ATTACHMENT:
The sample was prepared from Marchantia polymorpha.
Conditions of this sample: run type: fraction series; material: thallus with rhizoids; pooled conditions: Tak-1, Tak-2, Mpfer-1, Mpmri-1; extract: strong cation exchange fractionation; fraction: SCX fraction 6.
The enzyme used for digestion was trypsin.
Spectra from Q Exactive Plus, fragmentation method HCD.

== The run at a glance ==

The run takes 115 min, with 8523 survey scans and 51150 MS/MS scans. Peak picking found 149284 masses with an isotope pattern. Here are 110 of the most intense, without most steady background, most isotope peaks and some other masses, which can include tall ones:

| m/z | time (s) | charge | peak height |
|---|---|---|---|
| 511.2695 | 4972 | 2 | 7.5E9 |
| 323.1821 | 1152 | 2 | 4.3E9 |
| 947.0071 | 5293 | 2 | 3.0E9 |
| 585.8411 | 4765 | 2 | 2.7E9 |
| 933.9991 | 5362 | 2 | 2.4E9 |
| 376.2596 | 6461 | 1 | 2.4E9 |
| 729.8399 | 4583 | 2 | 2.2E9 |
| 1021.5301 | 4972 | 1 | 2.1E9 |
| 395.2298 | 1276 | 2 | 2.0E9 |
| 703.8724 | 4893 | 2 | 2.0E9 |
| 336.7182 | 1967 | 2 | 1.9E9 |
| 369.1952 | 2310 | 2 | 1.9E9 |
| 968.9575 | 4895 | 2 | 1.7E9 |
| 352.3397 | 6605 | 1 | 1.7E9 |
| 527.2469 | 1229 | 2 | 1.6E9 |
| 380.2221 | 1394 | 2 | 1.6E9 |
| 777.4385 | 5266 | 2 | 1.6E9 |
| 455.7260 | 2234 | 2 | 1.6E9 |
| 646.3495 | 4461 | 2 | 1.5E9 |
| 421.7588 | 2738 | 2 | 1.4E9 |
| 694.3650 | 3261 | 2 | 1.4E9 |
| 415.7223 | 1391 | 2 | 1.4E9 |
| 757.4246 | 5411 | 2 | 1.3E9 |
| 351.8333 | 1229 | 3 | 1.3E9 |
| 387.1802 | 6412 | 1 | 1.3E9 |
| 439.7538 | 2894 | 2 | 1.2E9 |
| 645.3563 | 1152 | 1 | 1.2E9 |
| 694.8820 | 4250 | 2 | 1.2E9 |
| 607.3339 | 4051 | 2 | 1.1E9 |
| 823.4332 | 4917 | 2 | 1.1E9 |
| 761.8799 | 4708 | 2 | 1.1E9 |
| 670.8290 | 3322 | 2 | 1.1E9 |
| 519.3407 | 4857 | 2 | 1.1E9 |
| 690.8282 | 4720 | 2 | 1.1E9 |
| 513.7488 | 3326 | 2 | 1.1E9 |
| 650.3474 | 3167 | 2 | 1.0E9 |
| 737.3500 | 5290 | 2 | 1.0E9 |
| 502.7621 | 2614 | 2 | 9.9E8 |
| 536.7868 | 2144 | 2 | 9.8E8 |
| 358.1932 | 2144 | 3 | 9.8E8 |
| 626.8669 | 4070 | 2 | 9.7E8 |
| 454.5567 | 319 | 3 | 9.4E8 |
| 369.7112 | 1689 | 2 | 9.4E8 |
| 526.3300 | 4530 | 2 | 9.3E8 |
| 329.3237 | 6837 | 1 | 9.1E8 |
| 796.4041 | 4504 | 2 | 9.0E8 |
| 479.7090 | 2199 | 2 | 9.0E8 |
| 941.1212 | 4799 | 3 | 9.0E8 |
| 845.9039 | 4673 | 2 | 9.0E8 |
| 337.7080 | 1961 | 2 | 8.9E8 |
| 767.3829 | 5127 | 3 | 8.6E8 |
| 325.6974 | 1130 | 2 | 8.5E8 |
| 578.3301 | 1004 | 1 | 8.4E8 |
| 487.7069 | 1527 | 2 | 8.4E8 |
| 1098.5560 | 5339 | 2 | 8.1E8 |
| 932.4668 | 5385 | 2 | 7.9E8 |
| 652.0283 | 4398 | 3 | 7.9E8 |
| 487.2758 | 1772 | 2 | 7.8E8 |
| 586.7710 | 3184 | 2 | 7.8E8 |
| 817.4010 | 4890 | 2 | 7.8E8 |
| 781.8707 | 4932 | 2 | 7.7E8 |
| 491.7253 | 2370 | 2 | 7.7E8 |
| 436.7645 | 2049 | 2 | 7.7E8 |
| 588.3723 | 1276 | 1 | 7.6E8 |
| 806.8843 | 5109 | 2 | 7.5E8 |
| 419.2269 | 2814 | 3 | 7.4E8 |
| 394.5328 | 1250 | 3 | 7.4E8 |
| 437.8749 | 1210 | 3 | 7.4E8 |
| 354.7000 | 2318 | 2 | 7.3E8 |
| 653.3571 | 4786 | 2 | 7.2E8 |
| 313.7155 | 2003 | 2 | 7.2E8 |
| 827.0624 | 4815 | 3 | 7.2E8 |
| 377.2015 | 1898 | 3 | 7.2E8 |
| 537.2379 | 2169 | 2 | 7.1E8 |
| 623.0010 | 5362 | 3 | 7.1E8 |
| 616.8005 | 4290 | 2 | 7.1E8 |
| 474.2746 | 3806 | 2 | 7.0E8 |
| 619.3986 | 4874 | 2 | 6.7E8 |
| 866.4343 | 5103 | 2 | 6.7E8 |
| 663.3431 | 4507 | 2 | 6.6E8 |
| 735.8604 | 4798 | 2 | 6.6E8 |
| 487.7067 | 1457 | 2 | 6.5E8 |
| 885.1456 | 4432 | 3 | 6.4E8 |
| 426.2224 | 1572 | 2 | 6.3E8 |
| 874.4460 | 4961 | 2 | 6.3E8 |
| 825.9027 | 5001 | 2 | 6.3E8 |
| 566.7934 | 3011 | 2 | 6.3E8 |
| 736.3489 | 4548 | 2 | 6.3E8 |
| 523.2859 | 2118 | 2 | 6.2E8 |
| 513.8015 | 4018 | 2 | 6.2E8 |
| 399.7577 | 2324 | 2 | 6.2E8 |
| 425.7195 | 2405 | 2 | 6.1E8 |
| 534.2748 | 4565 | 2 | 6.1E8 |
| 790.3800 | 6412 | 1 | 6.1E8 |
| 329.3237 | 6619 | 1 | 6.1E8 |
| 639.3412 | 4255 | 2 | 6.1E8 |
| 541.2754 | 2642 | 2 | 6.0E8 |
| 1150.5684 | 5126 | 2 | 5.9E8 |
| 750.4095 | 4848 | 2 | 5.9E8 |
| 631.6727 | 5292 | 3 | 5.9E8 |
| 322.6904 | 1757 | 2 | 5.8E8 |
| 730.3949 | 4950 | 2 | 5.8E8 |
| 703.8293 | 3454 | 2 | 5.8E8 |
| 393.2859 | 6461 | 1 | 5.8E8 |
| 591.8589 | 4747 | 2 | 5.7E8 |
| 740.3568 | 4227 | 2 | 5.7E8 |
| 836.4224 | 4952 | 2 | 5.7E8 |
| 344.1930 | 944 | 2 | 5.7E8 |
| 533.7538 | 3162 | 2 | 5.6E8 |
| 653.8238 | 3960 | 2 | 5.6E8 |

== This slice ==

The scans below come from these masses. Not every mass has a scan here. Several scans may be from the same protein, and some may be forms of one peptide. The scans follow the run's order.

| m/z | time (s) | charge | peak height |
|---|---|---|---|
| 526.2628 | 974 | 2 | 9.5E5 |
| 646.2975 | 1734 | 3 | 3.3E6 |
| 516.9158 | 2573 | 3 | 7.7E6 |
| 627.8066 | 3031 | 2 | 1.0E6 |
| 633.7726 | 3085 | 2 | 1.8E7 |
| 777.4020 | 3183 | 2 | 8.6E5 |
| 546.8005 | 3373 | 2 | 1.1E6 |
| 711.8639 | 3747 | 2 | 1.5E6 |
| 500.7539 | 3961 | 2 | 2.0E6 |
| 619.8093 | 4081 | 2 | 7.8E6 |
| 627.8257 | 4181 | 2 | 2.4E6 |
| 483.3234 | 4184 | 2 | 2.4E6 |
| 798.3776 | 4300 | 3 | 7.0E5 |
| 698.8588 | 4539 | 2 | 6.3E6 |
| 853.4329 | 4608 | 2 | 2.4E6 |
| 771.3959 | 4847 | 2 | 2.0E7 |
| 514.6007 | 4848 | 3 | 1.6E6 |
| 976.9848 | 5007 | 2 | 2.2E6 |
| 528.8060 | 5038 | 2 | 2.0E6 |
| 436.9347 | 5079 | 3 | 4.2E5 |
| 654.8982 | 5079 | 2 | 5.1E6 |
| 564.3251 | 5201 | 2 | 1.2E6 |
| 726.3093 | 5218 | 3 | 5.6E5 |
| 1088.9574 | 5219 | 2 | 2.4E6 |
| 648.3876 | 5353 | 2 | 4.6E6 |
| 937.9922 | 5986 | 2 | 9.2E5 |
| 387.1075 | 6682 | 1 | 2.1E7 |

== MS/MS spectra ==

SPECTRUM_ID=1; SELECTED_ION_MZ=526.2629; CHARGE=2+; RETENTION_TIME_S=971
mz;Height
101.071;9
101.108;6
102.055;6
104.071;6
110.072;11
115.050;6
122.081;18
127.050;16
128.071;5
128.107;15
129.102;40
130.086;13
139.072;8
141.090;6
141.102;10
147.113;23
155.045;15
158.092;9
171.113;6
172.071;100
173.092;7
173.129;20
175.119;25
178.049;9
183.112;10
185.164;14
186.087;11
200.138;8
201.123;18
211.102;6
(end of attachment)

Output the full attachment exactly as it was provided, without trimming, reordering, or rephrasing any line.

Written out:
The sample was prepared from Marchantia polymorpha.
Conditions of this sample: run type: fraction series; material: thallus with rhizoids; pooled conditions: Tak-1, Tak-2, Mpfer-1, Mpmri-1; extract: strong cation exchange fractionation; fraction: SCX fraction 6.
The enzyme used for digestion was trypsin.
Spectra from Q Exactive Plus, fragmentation method HCD.

== The run at a glance ==

The run takes 115 min, with 8523 survey scans and 51150 MS/MS scans. Peak picking found 149284 masses with an isotope pattern. Here are 110 of the most intense, without most steady background, most isotope peaks and some other masses, which can include tall ones:

| m/z | time (s) | charge | peak height |
|---|---|---|---|
| 511.2695 | 4972 | 2 | 7.5E9 |
| 323.1821 | 1152 | 2 | 4.3E9 |
| 947.0071 | 5293 | 2 | 3.0E9 |
| 585.8411 | 4765 | 2 | 2.7E9 |
| 933.9991 | 5362 | 2 | 2.4E9 |
| 376.2596 | 6461 | 1 | 2.4E9 |
| 729.8399 | 4583 | 2 | 2.2E9 |
| 1021.5301 | 4972 | 1 | 2.1E9 |
| 395.2298 | 1276 | 2 | 2.0E9 |
| 703.8724 | 4893 | 2 | 2.0E9 |
| 336.7182 | 1967 | 2 | 1.9E9 |
| 369.1952 | 2310 | 2 | 1.9E9 |
| 968.9575 | 4895 | 2 | 1.7E9 |
| 352.3397 | 6605 | 1 | 1.7E9 |
| 527.2469 | 1229 | 2 | 1.6E9 |
| 380.2221 | 1394 | 2 | 1.6E9 |
| 777.4385 | 5266 | 2 | 1.6E9 |
| 455.7260 | 2234 | 2 | 1.6E9 |
| 646.3495 | 4461 | 2 | 1.5E9 |
| 421.7588 | 2738 | 2 | 1.4E9 |
| 694.3650 | 3261 | 2 | 1.4E9 |
| 415.7223 | 1391 | 2 | 1.4E9 |
| 757.4246 | 5411 | 2 | 1.3E9 |
| 351.8333 | 1229 | 3 | 1.3E9 |
| 387.1802 | 6412 | 1 | 1.3E9 |
| 439.7538 | 2894 | 2 | 1.2E9 |
| 645.3563 | 1152 | 1 | 1.2E9 |
| 694.8820 | 4250 | 2 | 1.2E9 |
| 607.3339 | 4051 | 2 | 1.1E9 |
| 823.4332 | 4917 | 2 | 1.1E9 |
| 761.8799 | 4708 | 2 | 1.1E9 |
| 670.8290 | 3322 | 2 | 1.1E9 |
| 519.3407 | 4857 | 2 | 1.1E9 |
| 690.8282 | 4720 | 2 | 1.1E9 |
| 513.7488 | 3326 | 2 | 1.1E9 |
| 650.3474 | 3167 | 2 | 1.0E9 |
| 737.3500 | 5290 | 2 | 1.0E9 |
| 502.7621 | 2614 | 2 | 9.9E8 |
| 536.7868 | 2144 | 2 | 9.8E8 |
| 358.1932 | 2144 | 3 | 9.8E8 |
| 626.8669 | 4070 | 2 | 9.7E8 |
| 454.5567 | 319 | 3 | 9.4E8 |
| 369.7112 | 1689 | 2 | 9.4E8 |
| 526.3300 | 4530 | 2 | 9.3E8 |
| 329.3237 | 6837 | 1 | 9.1E8 |
| 796.4041 | 4504 | 2 | 9.0E8 |
| 479.7090 | 2199 | 2 | 9.0E8 |
| 941.1212 | 4799 | 3 | 9.0E8 |
| 845.9039 | 4673 | 2 | 9.0E8 |
| 337.7080 | 1961 | 2 | 8.9E8 |
| 767.3829 | 5127 | 3 | 8.6E8 |
| 325.6974 | 1130 | 2 | 8.5E8 |
| 578.3301 | 1004 | 1 | 8.4E8 |
| 487.7069 | 1527 | 2 | 8.4E8 |
| 1098.5560 | 5339 | 2 | 8.1E8 |
| 932.4668 | 5385 | 2 | 7.9E8 |
| 652.0283 | 4398 | 3 | 7.9E8 |
| 487.2758 | 1772 | 2 | 7.8E8 |
| 586.7710 | 3184 | 2 | 7.8E8 |
| 817.4010 | 4890 | 2 | 7.8E8 |
| 781.8707 | 4932 | 2 | 7.7E8 |
| 491.7253 | 2370 | 2 | 7.7E8 |
| 436.7645 | 2049 | 2 | 7.7E8 |
| 588.3723 | 1276 | 1 | 7.6E8 |
| 806.8843 | 5109 | 2 | 7.5E8 |
| 419.2269 | 2814 | 3 | 7.4E8 |
| 394.5328 | 1250 | 3 | 7.4E8 |
| 437.8749 | 1210 | 3 | 7.4E8 |
| 354.7000 | 2318 | 2 | 7.3E8 |
| 653.3571 | 4786 | 2 | 7.2E8 |
| 313.7155 | 2003 | 2 | 7.2E8 |
| 827.0624 | 4815 | 3 | 7.2E8 |
| 377.2015 | 1898 | 3 | 7.2E8 |
| 537.2379 | 2169 | 2 | 7.1E8 |
| 623.0010 | 5362 | 3 | 7.1E8 |
| 616.8005 | 4290 | 2 | 7.1E8 |
| 474.2746 | 3806 | 2 | 7.0E8 |
| 619.3986 | 4874 | 2 | 6.7E8 |
| 866.4343 | 5103 | 2 | 6.7E8 |
| 663.3431 | 4507 | 2 | 6.6E8 |
| 735.8604 | 4798 | 2 | 6.6E8 |
| 487.7067 | 1457 | 2 | 6.5E8 |
| 885.1456 | 4432 | 3 | 6.4E8 |
| 426.2224 | 1572 | 2 | 6.3E8 |
| 874.4460 | 4961 | 2 | 6.3E8 |
| 825.9027 | 5001 | 2 | 6.3E8 |
| 566.7934 | 3011 | 2 | 6.3E8 |
| 736.3489 | 4548 | 2 | 6.3E8 |
| 523.2859 | 2118 | 2 | 6.2E8 |
| 513.8015 | 4018 | 2 | 6.2E8 |
| 399.7577 | 2324 | 2 | 6.2E8 |
| 425.7195 | 2405 | 2 | 6.1E8 |
| 534.2748 | 4565 | 2 | 6.1E8 |
| 790.3800 | 6412 | 1 | 6.1E8 |
| 329.3237 | 6619 | 1 | 6.1E8 |
| 639.3412 | 4255 | 2 | 6.1E8 |
| 541.2754 | 2642 | 2 | 6.0E8 |
| 1150.5684 | 5126 | 2 | 5.9E8 |
| 750.4095 | 4848 | 2 | 5.9E8 |
| 631.6727 | 5292 | 3 | 5.9E8 |
| 322.6904 | 1757 | 2 | 5.8E8 |
| 730.3949 | 4950 | 2 | 5.8E8 |
| 703.8293 | 3454 | 2 | 5.8E8 |
| 393.2859 | 6461 | 1 | 5.8E8 |
| 591.8589 | 4747 | 2 | 5.7E8 |
| 740.3568 | 4227 | 2 | 5.7E8 |
| 836.4224 | 4952 | 2 | 5.7E8 |
| 344.1930 | 944 | 2 | 5.7E8 |
| 533.7538 | 3162 | 2 | 5.6E8 |
| 653.8238 | 3960 | 2 | 5.6E8 |

== This slice ==

The scans below come from these masses. Not every mass has a scan here. Several scans may be from the same protein, and some may be forms of one peptide. The scans follow the run's order.

| m/z | time (s) | charge | peak height |
|---|---|---|---|
| 526.2628 | 974 | 2 | 9.5E5 |
| 646.2975 | 1734 | 3 | 3.3E6 |
| 516.9158 | 2573 | 3 | 7.7E6 |
| 627.8066 | 3031 | 2 | 1.0E6 |
| 633.7726 | 3085 | 2 | 1.8E7 |
| 777.4020 | 3183 | 2 | 8.6E5 |
| 546.8005 | 3373 | 2 | 1.1E6 |
| 711.8639 | 3747 | 2 | 1.5E6 |
| 500.7539 | 3961 | 2 | 2.0E6 |
| 619.8093 | 4081 | 2 | 7.8E6 |
| 627.8257 | 4181 | 2 | 2.4E6 |
| 483.3234 | 4184 | 2 | 2.4E6 |
| 798.3776 | 4300 | 3 | 7.0E5 |
| 698.8588 | 4539 | 2 | 6.3E6 |
| 853.4329 | 4608 | 2 | 2.4E6 |
| 771.3959 | 4847 | 2 | 2.0E7 |
| 514.6007 | 4848 | 3 | 1.6E6 |
| 976.9848 | 5007 | 2 | 2.2E6 |
| 528.8060 | 5038 | 2 | 2.0E6 |
| 436.9347 | 5079 | 3 | 4.2E5 |
| 654.8982 | 5079 | 2 | 5.1E6 |
| 564.3251 | 5201 | 2 | 1.2E6 |
| 726.3093 | 5218 | 3 | 5.6E5 |
| 1088.9574 | 5219 | 2 | 2.4E6 |
| 648.3876 | 5353 | 2 | 4.6E6 |
| 937.9922 | 5986 | 2 | 9.2E5 |
| 387.1075 | 6682 | 1 | 2.1E7 |

== MS/MS spectra ==

SPECTRUM_ID=1; SELECTED_ION_MZ=526.2629; CHARGE=2+; RETENTION_TIME_S=971
mz;Height
101.071;9
101.108;6
102.055;6
104.071;6
110.072;11
115.050;6
122.081;18
127.050;16
128.071;5
128.107;15
129.102;40
130.086;13
139.072;8
141.090;6
141.102;10
147.113;23
155.045;15
158.092;9
171.113;6
172.071;100
173.092;7
173.129;20
175.119;25
178.049;9
183.112;10
185.164;14
186.087;11
200.138;8
201.123;18
211.102;6